Would it be farfetched to say that central banking can affect sexual behavior? One could argue that in light of the aforesaid decline of family bonds (as partially brought about by the Federal Reserve), parents have left it to public schools to "educate" children about the intimate matter of sex. Without going into details, we know this has been a disaster. Nonetheless, can a more direct link be made between central banking and changes in sexual behavior?
To answer this question, all one must do is read Otto Friedrich’s engrossing book Before the Deluge: A Portrait of Berlin in the 1920s. An important aspect of this book deals with how hyperinflation, as perpetrated by Germany’s central bank, affected the German populace. To put it bluntly, yes, central banking had a direct impact on Germany’s sexual mores. The following excerpt, from Before the Deluge, will remove any doubt:
"Yes, the inflation was by far the most important event of this period," says a seventy-five-year-old journalist, a woman who still lives in Berlin. She is white-haired and rather large, and she nibbles cookies as she talks, forgetting that it is already two in the morning. "The inflation wiped out the savings of the entire middle class, but those are just words. You have to realize what that meant. There was not a single girl in the entire middle class who could get married without her father paying a dowry. Even the maids — they never spent a penny of their wages. They saved and saved so that they could get married. When the money became worthless, it destroyed the whole system for getting married, and so it destroyed the whole idea of remaining chaste until marriage."
"The rich had never lived up to their own standards, of course, and the poor had different standards anyway, but the middle class, by and large, obeyed the rules. Not every girl was a virgin when she was married, but it was generally accepted that one should be. But what happened from the inflation was that girls learned that virginity didn’t matter any more. The women were liberated." (Italics in the original)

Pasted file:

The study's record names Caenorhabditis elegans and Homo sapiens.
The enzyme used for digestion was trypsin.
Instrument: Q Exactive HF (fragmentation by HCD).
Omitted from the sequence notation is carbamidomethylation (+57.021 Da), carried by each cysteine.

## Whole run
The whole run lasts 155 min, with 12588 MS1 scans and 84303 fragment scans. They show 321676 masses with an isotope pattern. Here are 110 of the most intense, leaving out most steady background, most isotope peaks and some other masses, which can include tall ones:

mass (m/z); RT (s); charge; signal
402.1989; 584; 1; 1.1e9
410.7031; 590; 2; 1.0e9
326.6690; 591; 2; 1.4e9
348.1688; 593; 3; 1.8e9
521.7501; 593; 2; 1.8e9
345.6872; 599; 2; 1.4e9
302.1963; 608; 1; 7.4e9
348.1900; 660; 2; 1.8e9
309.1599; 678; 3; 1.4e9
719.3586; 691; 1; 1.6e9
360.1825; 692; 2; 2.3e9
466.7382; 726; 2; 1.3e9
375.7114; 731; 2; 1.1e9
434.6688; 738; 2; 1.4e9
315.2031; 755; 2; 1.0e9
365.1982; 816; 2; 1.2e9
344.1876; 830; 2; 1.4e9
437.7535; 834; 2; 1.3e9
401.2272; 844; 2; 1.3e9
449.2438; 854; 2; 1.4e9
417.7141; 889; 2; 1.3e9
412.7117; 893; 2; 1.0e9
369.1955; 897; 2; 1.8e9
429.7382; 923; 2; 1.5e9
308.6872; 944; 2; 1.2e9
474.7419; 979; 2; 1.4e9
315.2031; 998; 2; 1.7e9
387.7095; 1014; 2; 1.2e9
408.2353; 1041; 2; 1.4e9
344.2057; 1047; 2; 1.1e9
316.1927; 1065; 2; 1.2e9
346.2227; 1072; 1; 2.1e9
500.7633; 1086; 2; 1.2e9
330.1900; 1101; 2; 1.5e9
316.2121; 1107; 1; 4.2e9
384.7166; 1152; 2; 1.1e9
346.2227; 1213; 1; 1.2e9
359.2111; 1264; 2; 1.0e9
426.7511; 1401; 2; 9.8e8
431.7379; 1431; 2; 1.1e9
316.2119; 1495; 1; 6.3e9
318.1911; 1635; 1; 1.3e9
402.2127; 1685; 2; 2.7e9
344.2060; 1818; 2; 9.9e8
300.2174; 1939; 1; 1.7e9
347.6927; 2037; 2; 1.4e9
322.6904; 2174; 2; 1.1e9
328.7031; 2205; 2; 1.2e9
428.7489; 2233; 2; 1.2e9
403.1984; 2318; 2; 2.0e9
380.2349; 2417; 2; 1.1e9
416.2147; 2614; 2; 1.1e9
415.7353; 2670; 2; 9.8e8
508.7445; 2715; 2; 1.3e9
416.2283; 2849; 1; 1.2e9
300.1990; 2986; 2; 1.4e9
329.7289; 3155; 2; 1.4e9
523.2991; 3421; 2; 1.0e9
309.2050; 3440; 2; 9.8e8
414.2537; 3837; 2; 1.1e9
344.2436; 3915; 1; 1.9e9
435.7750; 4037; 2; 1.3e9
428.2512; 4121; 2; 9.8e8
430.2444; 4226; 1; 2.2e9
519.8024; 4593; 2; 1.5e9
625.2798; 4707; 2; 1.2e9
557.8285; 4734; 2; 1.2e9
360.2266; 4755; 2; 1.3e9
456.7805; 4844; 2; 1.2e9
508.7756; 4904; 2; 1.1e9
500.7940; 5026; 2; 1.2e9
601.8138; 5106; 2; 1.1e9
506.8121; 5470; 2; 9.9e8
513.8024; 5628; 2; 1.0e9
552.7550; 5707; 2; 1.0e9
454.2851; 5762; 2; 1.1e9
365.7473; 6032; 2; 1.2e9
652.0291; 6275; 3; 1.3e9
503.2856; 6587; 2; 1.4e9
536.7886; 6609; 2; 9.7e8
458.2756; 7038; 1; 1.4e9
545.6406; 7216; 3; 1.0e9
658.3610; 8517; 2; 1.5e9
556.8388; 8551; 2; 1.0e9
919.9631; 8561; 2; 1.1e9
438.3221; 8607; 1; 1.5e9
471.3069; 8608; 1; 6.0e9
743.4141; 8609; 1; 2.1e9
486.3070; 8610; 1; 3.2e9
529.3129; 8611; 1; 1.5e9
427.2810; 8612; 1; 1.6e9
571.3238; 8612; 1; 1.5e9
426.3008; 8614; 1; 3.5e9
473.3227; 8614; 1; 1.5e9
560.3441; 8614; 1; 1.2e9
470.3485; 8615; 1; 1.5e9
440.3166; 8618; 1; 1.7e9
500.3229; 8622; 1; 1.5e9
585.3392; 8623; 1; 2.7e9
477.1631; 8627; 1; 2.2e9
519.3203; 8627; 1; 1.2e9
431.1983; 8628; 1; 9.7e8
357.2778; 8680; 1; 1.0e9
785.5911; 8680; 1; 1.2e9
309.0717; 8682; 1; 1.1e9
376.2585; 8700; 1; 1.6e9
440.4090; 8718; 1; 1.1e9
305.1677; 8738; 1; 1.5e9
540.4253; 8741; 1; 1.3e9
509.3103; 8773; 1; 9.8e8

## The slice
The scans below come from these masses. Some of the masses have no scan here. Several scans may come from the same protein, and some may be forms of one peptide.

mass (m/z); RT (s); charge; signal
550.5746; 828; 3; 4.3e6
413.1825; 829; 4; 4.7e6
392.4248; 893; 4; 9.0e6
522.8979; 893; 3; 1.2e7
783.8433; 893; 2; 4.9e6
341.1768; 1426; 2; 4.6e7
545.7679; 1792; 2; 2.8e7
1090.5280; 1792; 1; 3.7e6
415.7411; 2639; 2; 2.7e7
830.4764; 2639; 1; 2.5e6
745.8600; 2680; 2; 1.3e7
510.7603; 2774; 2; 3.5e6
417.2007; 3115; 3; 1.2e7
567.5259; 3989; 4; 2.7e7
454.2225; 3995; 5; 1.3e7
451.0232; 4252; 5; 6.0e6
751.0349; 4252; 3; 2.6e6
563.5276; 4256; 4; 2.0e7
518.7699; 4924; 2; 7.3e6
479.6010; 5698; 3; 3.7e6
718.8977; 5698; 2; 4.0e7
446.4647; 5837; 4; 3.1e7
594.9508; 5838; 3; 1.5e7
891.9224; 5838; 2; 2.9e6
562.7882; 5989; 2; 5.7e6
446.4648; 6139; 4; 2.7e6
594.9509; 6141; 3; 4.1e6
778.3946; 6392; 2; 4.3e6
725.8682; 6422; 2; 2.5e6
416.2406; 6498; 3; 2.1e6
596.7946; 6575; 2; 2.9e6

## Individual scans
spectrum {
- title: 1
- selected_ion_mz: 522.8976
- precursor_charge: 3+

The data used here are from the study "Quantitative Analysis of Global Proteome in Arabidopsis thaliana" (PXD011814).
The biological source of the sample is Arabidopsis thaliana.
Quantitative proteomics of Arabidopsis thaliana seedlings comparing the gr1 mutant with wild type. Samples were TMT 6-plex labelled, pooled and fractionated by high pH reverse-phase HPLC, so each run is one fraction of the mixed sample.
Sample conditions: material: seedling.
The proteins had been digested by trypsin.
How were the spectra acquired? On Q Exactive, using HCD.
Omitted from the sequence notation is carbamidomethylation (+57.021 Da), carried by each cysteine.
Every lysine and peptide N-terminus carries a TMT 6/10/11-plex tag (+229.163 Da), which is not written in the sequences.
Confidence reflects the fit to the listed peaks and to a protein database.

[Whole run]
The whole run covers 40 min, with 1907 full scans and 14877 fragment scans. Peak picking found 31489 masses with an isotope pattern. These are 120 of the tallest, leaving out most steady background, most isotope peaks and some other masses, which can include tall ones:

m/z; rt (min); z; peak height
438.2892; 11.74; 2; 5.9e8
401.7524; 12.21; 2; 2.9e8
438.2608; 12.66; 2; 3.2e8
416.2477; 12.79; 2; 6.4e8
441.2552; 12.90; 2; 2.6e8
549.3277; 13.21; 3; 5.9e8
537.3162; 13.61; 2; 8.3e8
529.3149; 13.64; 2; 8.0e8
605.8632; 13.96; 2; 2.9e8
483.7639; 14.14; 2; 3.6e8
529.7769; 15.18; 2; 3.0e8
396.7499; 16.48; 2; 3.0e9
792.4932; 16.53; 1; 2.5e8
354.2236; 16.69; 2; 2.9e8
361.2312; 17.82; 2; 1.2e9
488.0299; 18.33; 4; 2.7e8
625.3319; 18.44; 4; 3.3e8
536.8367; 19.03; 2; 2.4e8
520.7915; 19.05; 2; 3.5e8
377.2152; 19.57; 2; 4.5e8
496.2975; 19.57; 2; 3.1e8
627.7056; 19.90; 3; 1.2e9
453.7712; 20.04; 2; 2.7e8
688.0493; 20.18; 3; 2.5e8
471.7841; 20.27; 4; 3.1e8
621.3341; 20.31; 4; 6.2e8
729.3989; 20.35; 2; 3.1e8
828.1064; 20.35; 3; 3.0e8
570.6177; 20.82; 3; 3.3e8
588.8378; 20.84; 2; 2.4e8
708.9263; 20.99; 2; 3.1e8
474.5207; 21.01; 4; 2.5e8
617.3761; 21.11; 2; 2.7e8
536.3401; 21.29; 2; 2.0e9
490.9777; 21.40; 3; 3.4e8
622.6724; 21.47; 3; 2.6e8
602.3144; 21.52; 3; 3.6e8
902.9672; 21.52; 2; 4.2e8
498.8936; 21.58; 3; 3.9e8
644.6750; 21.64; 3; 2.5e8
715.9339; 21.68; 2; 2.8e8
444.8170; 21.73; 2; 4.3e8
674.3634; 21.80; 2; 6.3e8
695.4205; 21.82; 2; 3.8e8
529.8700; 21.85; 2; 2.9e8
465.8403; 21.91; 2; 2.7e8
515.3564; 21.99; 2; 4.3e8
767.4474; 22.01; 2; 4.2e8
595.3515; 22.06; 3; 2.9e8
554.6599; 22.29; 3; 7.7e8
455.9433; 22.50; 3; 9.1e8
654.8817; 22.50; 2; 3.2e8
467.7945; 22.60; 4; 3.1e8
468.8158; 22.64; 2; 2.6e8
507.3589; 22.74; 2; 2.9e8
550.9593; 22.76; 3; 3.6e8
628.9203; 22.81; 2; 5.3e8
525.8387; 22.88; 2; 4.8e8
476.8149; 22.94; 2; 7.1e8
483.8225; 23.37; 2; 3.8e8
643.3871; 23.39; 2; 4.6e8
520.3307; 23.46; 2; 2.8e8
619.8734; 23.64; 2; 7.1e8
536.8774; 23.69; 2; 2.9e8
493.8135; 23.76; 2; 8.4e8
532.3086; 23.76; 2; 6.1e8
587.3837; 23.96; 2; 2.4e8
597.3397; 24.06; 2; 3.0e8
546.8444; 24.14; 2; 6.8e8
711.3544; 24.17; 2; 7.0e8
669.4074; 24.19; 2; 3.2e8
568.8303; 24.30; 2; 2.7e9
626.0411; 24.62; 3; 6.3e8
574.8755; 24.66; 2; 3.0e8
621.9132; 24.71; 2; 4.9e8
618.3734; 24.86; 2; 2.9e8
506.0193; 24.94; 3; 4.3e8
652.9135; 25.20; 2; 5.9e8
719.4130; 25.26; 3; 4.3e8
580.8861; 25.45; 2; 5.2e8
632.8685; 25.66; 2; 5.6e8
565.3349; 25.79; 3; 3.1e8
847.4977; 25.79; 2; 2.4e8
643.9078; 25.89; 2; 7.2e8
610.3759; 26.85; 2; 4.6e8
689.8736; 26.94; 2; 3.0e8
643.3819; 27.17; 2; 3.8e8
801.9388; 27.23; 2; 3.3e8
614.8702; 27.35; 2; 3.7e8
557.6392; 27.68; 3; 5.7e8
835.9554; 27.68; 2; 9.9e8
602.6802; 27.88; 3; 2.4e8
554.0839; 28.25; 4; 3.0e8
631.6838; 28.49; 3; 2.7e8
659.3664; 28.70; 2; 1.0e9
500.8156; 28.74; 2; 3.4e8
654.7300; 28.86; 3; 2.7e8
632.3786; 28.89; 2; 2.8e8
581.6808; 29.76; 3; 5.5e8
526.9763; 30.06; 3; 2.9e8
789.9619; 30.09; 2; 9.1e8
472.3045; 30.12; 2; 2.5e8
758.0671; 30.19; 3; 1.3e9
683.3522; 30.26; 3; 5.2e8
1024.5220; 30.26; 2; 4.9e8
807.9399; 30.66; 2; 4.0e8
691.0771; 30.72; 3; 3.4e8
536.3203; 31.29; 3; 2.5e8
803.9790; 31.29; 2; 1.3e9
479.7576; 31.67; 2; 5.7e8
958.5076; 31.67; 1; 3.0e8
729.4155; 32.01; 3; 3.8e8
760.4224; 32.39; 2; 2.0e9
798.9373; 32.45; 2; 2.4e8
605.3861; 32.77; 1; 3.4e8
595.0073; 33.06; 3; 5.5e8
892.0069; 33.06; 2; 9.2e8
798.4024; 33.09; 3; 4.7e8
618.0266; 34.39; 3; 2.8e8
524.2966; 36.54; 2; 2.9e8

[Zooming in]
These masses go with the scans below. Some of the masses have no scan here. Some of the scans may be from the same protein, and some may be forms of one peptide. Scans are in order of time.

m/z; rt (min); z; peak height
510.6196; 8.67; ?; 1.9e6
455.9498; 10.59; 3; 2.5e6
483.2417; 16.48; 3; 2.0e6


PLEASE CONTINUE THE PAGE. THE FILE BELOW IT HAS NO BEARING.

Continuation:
Considering that central banking does alter sexual behavior and does weaken family bonds, should it not be surprising to see American children today dressing as prostitutes? Presently, what passes for fashion amongst girls is simply atrocious, trashy, and sexually charged. The same can be said about boys. Few people understand that the baggy-pant look, with such pants drooping below the buttocks, thus, revealing boxer shorts, is actually a "fashion" that originated in prison. When a prisoner wears pants in this drooping mode, he is advertising that he is a prostitute and is promoting his availability. Where there is smoke, there is fire. Many children may be doing more than just dressing like prostitutes. Well, at least these kids can fall back on what they learned in sex-ed class. To witness this sad state of affairs confirms the quality of parenting has depreciated in lockstep with the value of the dollar.
Few things are more personal than suicide. So if it seems unlikely that a person measures self-worth, using money as the yardstick, then please recall the high-profile suicides related to the 1929 stock market crash. To make the connection between central banking and the aforementioned stock market crash, a brilliant exposition was provided by Murray Rothbard in his masterful book America’s Great Depression. Dr. Rothbard points out that the Federal Reserve aggressively inflated the money supply during the 1920s. However:
The inflation of the 1920s was actually over by the end of 1928. The total money supply on December 31, 1928 was $73 billion. On June 29, 1929, it was $73.26 billion, a rise of only 0.7 percent per annum. Thus, the monetary inflation was virtually completed by the end of 1928. From that time onward, the money supply remained level, rising only negligibly. And therefore, from that time onward, a depression to adjust the economy was inevitable. Since few Americans were familiar with the "Austrian" theory of the trade cycle, few realized what was going to happen.
A great economy does not react instantaneously to change. Time, therefore, had to elapse before the end of the inflation could reveal the widespread malinvestments in the economy, before the capital goods industries showed themselves to be overextended, etc. The turning point occurred about July, and it was in July that the great depression began.